If your company sells products to customers, you may want to track inventory.
QuickBooks can track inventory levels, decrease inventory quantity automatically
when you make a sale, and prompt you to reorder inventory when your levels are
Can you help me decide whether to use QuickBooks inventory?
How can I use integrated third-party inventory software with QuickBooks?
There are several inventory management software applications
available. Some of them are designed to integrate with QuickBooks
so that you manage inventory within the third-party application, but are able to
view inventory information within QuickBooks.
Many third-party software applications have the ability to export journal
entries into a format that can be used by QuickBooks. If you use third-party
inventory software, work with the software vendor or a professional advisor to
help you export data from the inventory software and import it as journal
entries into QuickBooks.
It is important to set up and map the fields from the inventory software
to the fields in QuickBooks. Before doing any imports, back
up all of your QuickBooks data correctly. After you import information,
review your chart of accounts, your items list, and your financial reports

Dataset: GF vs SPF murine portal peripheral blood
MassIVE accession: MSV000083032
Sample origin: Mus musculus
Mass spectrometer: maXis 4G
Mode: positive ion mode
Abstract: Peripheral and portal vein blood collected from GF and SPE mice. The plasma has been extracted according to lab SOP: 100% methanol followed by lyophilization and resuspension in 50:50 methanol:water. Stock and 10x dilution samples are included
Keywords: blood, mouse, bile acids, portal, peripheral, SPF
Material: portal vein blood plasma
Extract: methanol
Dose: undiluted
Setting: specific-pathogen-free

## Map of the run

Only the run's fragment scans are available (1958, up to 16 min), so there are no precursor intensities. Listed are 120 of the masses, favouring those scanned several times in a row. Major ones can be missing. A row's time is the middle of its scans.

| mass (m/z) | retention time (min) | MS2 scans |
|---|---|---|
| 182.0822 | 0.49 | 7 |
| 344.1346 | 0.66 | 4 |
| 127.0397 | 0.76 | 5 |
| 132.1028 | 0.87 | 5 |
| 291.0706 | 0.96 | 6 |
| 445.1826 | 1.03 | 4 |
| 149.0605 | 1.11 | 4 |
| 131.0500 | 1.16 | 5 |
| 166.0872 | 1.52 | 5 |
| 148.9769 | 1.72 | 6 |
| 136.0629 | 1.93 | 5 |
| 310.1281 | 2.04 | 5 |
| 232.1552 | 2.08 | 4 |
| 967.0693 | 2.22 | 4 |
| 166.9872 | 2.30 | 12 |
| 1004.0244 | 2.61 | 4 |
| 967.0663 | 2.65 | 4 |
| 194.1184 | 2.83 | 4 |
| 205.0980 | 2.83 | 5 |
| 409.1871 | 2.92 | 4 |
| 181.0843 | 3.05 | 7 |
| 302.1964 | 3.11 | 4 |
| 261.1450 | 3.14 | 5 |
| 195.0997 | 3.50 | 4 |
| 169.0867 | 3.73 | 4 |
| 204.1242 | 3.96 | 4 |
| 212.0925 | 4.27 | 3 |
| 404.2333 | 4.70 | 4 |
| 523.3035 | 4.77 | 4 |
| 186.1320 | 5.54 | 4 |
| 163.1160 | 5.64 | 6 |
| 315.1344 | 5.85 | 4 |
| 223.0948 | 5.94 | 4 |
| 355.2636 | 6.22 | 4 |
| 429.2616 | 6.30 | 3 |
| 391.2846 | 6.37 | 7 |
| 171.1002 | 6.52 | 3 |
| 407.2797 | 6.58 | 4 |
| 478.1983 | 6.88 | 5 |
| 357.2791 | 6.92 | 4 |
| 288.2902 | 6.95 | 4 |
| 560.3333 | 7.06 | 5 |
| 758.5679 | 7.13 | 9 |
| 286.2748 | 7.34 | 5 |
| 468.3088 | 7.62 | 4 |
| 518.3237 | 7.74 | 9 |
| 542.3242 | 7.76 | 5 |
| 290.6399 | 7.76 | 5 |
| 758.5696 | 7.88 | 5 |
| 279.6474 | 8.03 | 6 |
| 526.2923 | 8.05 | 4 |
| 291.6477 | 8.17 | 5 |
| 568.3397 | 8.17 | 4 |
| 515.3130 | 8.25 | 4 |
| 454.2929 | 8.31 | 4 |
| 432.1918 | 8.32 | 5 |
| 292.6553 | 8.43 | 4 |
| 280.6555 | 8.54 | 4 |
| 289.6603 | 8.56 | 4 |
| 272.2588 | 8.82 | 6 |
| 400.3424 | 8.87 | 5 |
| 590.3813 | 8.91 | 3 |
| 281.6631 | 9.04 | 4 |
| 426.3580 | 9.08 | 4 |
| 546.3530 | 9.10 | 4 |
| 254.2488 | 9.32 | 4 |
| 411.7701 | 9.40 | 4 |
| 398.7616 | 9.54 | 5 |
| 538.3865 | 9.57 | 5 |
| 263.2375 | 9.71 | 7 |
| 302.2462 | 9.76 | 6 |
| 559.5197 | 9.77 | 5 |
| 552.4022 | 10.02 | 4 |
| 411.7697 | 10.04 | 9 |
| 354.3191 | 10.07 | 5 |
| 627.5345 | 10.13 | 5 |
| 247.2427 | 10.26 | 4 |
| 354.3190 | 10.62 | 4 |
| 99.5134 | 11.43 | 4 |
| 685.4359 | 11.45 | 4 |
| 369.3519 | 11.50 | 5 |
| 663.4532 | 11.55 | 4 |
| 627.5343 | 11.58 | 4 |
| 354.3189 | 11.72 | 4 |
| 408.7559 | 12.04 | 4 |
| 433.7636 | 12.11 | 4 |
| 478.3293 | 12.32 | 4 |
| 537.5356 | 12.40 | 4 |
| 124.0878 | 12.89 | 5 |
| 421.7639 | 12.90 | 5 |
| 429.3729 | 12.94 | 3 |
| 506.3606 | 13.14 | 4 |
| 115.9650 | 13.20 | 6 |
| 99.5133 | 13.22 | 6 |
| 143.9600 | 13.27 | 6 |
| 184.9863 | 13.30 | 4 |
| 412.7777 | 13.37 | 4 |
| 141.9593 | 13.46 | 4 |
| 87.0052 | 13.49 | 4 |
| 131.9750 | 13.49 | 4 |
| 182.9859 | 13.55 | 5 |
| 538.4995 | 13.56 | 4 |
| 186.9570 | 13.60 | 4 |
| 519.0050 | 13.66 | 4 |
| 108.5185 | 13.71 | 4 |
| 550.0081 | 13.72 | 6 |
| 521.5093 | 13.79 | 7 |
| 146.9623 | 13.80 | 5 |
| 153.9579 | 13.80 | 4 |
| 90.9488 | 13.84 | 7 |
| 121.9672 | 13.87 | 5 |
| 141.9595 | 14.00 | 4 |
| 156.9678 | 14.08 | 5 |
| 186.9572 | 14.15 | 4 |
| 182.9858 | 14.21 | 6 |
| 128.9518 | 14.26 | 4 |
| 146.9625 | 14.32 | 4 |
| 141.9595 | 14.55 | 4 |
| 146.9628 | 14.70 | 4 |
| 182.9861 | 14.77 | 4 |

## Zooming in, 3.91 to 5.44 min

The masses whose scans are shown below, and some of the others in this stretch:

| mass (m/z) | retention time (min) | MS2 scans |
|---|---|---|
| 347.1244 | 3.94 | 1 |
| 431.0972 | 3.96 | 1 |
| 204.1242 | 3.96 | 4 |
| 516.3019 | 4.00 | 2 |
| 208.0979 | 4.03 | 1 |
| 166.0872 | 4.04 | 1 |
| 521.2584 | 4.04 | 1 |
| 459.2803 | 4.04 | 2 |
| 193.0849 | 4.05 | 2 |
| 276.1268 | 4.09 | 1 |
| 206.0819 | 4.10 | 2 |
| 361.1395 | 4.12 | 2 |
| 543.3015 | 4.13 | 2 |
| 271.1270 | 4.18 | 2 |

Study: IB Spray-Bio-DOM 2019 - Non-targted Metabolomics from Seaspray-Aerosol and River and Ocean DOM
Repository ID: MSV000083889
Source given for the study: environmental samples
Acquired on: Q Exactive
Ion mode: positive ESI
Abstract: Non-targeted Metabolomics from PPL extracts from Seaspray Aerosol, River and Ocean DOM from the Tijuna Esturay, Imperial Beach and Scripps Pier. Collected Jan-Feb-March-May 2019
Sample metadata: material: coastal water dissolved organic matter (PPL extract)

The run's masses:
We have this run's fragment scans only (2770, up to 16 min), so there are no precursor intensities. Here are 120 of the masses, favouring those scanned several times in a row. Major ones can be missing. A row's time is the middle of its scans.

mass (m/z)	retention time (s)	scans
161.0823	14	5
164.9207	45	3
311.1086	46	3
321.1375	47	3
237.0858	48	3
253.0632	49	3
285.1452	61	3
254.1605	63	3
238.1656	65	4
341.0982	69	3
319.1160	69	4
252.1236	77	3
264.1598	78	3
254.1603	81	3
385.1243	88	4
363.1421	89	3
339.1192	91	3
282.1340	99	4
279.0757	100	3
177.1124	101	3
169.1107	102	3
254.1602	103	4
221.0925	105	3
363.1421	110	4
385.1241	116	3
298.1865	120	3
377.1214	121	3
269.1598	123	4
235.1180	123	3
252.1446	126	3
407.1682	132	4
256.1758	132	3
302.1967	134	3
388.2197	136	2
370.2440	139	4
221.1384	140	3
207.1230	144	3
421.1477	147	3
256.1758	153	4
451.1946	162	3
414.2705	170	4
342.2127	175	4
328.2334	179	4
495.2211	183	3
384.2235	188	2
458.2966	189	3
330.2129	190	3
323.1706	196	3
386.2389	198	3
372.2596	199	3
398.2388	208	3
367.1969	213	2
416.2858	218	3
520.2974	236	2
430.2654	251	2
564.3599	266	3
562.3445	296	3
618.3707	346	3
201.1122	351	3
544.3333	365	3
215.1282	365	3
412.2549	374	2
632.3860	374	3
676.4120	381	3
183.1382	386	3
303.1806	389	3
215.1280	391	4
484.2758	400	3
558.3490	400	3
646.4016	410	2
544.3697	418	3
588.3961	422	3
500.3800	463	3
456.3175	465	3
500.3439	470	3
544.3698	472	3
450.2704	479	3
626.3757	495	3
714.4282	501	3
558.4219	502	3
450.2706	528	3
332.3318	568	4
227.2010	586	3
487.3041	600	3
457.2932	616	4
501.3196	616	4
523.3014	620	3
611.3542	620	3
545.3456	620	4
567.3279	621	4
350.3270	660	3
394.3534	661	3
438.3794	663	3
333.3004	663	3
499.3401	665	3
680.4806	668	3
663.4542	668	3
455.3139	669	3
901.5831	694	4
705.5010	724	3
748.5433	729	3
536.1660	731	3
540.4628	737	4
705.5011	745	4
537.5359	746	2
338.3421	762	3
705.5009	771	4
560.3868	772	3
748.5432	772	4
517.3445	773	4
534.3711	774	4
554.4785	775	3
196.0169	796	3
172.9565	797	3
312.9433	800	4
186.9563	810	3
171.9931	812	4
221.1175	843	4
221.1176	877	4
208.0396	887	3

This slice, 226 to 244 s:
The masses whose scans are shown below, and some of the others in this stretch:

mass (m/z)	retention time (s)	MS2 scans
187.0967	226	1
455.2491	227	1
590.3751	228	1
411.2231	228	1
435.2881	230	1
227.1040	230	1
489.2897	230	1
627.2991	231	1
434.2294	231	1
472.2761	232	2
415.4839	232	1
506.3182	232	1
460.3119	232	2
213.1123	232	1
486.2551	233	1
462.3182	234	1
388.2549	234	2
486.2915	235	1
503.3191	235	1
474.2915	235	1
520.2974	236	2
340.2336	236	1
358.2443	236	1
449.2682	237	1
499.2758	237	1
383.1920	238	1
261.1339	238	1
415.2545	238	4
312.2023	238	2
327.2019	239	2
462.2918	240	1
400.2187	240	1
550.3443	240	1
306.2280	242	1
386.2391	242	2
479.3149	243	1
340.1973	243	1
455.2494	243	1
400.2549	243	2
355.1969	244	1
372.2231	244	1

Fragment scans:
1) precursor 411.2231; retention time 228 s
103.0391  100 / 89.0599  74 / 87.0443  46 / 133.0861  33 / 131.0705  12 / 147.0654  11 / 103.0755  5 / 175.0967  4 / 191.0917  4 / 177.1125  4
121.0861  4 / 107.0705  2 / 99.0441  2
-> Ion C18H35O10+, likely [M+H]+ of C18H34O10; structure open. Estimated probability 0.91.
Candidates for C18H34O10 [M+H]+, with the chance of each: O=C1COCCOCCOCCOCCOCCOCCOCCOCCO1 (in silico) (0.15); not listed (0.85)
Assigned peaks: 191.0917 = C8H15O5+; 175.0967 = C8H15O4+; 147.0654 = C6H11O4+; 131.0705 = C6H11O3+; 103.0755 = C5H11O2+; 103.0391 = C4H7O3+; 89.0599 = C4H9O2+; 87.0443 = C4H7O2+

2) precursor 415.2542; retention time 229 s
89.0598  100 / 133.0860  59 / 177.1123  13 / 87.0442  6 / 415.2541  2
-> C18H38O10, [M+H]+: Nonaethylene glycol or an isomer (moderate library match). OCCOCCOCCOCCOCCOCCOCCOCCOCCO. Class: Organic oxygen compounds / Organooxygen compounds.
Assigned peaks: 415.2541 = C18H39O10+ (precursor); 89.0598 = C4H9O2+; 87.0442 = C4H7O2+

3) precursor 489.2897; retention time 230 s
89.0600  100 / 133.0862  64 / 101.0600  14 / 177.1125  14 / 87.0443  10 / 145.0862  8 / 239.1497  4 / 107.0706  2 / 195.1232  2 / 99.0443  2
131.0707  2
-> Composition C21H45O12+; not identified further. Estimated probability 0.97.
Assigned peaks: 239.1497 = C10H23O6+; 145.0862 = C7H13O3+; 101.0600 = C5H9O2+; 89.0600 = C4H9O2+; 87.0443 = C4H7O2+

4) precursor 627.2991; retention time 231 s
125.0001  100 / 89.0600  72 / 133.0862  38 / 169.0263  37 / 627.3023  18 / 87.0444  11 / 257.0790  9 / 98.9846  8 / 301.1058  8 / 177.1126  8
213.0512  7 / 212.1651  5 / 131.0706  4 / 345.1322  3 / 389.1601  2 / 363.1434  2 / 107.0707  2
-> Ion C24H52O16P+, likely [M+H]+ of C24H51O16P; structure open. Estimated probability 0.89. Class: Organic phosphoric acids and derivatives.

to ensure the entries imported correctly.
How can I use other third-party inventory applications with QuickBooks?
If your third-party inventory application does not integrate with QuickBooks,
you may still be able to use some data in QuickBooks. Some examples
of this include:
A fruit juice company purchases its raw goods—prunes—for use in its prune juice.
After the prunes have been pitted they are ground and combined with water to become the finished product—prune juice.
What was originally measured by weight (the prunes) are now measured by volume (the prune juice). Their juice-industry specific software manages all the costs to
determine the cost of goods sold for each case of juice.
In QuickBooks, the company tracks the raw goods as an asset, but they do not
add items to inventory until the third-party inventory application determines the
cost of goods sold for each unit.
Another company purchases the raw goods to make pizza (flour, tomato sauce,
cheese, etc.) with QuickBooks. They "sell" the goods to another
inventory application that manages the ingredients used to create a pizza.
QuickBooks then "buys" the pizza as an inventory item from the
third-party inventory application and sells it as it would any other inventory